Photo credit: ISS Africa
Commanding the Sahara to retreat
The blueprint for the Great Green Wall is nothing if not ambitious. Quite Canute-like, it would seem.
The aim is to plant a forest of trees about 15km wide, snaking some 7 775km from Senegal on the Atlantic to Djibouti on the Red Sea – crossing another nine Sahelian states on the way – to halt the southward march of the Sahara into the Sahel. This elongated forest would cover about 11 662 500 hectares.
The idea was originally conceived by Nigerian President Olusegun Obasanjo in 2005 and enthusiastically embraced by Senegalese President Abdoulaye Wade. In 2007, the African Union Commission (AUC) took it up as the Great Green Wall for the Sahara and Sahel Initiative (GGWSSI). Obasanjo seems to have borrowed the idea from China, yet the Chinese precedent is not entirely encouraging. Its bricks and mortar equivalent failed to keep out the Mongolian hordes from the north in the 13th century. And China’s Great Green Wall – launched in 1978 with the aim of creating a forest of trees 4 500km long – has also not stopped the southward drift of the Gobi and other deserts, despite the planting of about 70 billion trees to date.
In a 2012 paper published by the Comité Scientifique Français de la Désertification, a group of 13 French desertification scientists suggested that the notion of Africa’s Great Green Wall, at least in its original form, is based on several basic misconceptions. The first was that ‘the desert is a disease… that spreads into surrounding areas.’ In reality, the Sahara ‘is actually a healthy and precious ecosystem,’ they said.
The second misconception was that ‘the Sahel is being invaded by a sand sea.’ Though the Sahara’s sands do move around, such movements are local and manageable – and they are not always southwards, they said. ‘This is not a continent-wide movement trend that should be halted like an invader.’ The desertification of the Sahel is not caused by the invasion of sand from the Sahara. Instead it is the result land degradation caused by low rainfall, population concentration and poor agricultural practices, mainly over-exploitation.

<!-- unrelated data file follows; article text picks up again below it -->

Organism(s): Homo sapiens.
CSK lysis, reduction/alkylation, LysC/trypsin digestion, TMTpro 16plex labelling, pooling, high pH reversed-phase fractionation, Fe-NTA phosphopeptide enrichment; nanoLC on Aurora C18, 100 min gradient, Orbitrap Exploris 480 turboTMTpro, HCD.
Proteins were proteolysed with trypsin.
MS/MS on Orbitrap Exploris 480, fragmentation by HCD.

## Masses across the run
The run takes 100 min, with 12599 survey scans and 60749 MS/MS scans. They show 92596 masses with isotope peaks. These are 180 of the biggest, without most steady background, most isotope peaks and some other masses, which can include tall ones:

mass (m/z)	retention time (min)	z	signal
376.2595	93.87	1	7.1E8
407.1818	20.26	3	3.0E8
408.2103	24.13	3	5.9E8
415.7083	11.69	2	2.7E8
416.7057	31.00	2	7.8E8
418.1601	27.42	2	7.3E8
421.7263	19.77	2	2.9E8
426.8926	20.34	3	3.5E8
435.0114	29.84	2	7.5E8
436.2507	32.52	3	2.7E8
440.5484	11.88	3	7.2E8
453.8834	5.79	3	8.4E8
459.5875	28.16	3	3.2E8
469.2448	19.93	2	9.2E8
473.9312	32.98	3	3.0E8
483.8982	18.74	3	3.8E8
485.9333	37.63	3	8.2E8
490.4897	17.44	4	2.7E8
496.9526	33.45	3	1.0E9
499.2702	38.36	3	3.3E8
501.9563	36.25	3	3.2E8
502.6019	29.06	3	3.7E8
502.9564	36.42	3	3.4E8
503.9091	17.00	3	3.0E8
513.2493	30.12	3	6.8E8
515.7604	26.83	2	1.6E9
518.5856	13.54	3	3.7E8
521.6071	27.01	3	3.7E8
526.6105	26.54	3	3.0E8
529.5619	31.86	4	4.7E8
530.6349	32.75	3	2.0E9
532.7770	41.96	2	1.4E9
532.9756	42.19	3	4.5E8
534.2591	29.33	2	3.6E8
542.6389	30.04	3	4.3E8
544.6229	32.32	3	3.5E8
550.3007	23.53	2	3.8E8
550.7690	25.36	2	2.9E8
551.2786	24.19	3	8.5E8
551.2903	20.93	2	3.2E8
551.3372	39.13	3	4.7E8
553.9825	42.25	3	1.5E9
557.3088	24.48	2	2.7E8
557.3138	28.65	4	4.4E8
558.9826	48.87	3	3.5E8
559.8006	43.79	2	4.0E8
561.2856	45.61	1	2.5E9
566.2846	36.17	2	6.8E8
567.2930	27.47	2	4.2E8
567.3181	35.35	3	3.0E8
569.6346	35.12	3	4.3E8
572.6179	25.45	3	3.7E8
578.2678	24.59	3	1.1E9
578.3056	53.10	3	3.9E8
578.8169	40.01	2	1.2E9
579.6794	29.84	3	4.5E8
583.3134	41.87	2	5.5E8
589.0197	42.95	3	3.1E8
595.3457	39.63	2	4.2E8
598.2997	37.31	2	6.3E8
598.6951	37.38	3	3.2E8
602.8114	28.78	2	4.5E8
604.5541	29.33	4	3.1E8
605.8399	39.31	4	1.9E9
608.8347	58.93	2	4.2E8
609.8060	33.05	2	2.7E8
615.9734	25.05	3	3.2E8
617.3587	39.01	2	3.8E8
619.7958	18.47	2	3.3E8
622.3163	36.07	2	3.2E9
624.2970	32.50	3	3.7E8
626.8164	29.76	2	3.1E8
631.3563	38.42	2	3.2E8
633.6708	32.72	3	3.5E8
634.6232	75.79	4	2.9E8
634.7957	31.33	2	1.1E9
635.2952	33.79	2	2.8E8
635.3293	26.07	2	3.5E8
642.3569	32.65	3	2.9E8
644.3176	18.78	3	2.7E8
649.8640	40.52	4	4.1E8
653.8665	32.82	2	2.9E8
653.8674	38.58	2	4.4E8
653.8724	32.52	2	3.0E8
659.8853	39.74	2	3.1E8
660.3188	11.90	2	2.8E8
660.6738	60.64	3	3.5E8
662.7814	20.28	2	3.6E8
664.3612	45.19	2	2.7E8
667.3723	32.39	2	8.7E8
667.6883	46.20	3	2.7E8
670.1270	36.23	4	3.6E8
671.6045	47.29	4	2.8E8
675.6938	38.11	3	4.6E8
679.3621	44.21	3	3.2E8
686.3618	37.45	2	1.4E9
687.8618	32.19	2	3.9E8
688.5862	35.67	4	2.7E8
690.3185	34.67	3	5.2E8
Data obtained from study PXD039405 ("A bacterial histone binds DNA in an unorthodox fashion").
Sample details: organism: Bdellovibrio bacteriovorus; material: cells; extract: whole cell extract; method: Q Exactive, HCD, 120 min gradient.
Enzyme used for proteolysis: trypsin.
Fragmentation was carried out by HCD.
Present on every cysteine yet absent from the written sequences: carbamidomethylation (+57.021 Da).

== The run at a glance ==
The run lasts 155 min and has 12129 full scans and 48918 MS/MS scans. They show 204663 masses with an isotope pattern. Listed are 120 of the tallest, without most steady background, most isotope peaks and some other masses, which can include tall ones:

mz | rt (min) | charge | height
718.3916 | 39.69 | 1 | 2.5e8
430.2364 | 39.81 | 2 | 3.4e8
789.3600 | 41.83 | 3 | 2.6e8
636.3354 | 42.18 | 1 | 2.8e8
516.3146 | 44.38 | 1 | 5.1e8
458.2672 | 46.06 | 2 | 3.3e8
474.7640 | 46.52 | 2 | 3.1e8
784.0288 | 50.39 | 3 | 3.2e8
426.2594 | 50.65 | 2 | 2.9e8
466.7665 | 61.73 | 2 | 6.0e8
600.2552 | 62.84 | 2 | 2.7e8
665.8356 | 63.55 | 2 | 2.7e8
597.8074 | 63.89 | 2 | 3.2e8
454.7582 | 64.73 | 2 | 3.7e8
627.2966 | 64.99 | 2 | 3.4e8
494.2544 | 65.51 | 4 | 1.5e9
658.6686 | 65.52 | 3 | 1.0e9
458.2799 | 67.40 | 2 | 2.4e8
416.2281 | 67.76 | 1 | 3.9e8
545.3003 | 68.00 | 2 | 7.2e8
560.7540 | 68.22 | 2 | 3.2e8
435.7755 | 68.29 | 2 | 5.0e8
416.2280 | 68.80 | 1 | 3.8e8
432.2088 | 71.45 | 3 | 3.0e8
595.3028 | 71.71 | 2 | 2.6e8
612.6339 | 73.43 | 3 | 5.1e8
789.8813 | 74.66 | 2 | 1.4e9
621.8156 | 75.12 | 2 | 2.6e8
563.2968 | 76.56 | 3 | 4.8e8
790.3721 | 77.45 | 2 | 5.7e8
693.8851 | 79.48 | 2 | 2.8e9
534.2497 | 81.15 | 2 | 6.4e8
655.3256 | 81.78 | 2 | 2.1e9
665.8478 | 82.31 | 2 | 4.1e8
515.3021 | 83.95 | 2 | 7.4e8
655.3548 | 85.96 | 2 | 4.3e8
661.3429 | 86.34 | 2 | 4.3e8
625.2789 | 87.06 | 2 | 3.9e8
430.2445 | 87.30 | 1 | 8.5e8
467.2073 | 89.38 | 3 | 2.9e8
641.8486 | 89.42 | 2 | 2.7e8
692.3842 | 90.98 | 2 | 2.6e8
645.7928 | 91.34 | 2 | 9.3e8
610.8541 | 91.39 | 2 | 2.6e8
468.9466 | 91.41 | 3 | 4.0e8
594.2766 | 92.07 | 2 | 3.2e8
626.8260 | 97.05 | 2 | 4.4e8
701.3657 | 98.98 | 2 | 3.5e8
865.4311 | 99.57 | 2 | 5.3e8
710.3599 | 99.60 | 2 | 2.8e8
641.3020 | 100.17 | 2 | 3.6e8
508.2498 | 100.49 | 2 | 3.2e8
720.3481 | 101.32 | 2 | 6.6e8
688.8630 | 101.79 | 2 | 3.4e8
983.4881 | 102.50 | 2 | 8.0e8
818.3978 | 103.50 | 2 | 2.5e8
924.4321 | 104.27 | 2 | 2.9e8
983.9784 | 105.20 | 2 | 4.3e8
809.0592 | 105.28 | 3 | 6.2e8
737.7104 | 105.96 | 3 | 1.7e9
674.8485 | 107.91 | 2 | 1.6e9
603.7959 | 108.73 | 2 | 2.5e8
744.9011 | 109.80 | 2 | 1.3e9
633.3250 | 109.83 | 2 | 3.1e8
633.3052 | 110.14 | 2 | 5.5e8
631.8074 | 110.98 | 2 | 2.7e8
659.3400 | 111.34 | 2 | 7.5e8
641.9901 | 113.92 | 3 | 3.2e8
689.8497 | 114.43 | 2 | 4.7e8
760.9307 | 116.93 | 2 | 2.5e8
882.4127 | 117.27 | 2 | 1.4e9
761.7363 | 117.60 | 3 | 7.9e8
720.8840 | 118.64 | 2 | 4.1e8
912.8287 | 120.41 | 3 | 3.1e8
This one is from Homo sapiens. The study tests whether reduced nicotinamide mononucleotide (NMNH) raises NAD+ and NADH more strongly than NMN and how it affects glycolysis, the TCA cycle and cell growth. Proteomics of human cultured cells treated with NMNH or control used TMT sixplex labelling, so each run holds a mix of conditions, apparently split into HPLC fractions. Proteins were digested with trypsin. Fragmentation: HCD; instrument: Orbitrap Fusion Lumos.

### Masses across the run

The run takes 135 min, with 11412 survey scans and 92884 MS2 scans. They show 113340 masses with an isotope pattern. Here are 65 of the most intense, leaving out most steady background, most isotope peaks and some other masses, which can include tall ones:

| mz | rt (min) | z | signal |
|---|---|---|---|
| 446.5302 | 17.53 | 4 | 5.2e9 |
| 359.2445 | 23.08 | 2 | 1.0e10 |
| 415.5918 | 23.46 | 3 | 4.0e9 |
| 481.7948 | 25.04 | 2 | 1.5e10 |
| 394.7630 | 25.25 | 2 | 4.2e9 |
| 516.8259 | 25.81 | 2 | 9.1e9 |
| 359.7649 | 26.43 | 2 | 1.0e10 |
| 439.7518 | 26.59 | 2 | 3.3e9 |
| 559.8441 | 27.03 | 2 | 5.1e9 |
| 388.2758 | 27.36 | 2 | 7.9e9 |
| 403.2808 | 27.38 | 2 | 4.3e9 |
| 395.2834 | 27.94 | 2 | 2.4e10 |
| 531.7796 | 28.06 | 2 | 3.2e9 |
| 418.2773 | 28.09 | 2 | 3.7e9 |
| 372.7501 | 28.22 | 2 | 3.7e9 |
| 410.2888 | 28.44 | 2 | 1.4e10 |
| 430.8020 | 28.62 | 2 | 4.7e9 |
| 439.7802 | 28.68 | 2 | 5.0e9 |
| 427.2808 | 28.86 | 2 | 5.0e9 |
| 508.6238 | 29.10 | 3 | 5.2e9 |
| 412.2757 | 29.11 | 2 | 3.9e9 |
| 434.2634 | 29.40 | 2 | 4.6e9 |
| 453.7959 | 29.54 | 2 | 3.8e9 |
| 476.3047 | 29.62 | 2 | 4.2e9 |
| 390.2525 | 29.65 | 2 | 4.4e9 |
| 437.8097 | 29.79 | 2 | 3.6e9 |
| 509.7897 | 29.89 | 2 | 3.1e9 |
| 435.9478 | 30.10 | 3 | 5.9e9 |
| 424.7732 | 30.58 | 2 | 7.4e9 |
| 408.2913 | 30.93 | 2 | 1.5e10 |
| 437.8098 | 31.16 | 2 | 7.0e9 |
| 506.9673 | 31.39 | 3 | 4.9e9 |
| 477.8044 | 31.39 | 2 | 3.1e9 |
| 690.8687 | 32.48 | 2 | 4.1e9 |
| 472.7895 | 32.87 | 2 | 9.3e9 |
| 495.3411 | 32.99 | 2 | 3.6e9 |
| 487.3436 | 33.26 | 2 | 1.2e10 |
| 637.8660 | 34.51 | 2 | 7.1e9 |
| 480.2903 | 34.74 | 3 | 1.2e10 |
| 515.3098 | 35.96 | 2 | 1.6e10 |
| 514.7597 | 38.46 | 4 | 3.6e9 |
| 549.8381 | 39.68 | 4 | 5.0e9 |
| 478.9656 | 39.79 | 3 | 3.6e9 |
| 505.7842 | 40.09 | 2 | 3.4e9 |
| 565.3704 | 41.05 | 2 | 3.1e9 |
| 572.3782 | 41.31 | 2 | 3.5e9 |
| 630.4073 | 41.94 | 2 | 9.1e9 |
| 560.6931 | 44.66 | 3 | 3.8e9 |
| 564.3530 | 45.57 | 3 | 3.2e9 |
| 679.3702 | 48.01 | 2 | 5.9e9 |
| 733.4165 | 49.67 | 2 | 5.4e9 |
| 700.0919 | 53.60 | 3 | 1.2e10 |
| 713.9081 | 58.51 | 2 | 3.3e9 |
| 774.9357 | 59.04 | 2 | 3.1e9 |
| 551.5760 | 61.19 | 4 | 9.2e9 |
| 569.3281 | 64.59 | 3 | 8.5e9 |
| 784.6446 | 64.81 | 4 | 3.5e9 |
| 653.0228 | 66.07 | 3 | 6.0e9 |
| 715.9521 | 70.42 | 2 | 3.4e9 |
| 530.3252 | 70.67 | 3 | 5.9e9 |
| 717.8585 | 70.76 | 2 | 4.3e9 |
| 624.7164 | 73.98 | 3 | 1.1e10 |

The third misconception was that ‘a great forest wall could be planted in uninhabited or sparsely inhabited regions.’ Instead, the GGW would have to ‘pass through inhabited regions where agriculture and livestock farming are already fully developed,’ they said. Local inhabitants would have to be involved in the effort to combat desertification by tree planting. So, no unbroken wall of trees from west to east, but only in areas already inhabited where, indeed, there would be people present to plant and tend them.
But the GGW should be about much more than just planting trees, they wrote. It should also include integrated development of economically useful drought-tolerant plant species, building water-retention ponds, establishing agricultural production systems and other income-generating activities, as well as basic social infrastructures.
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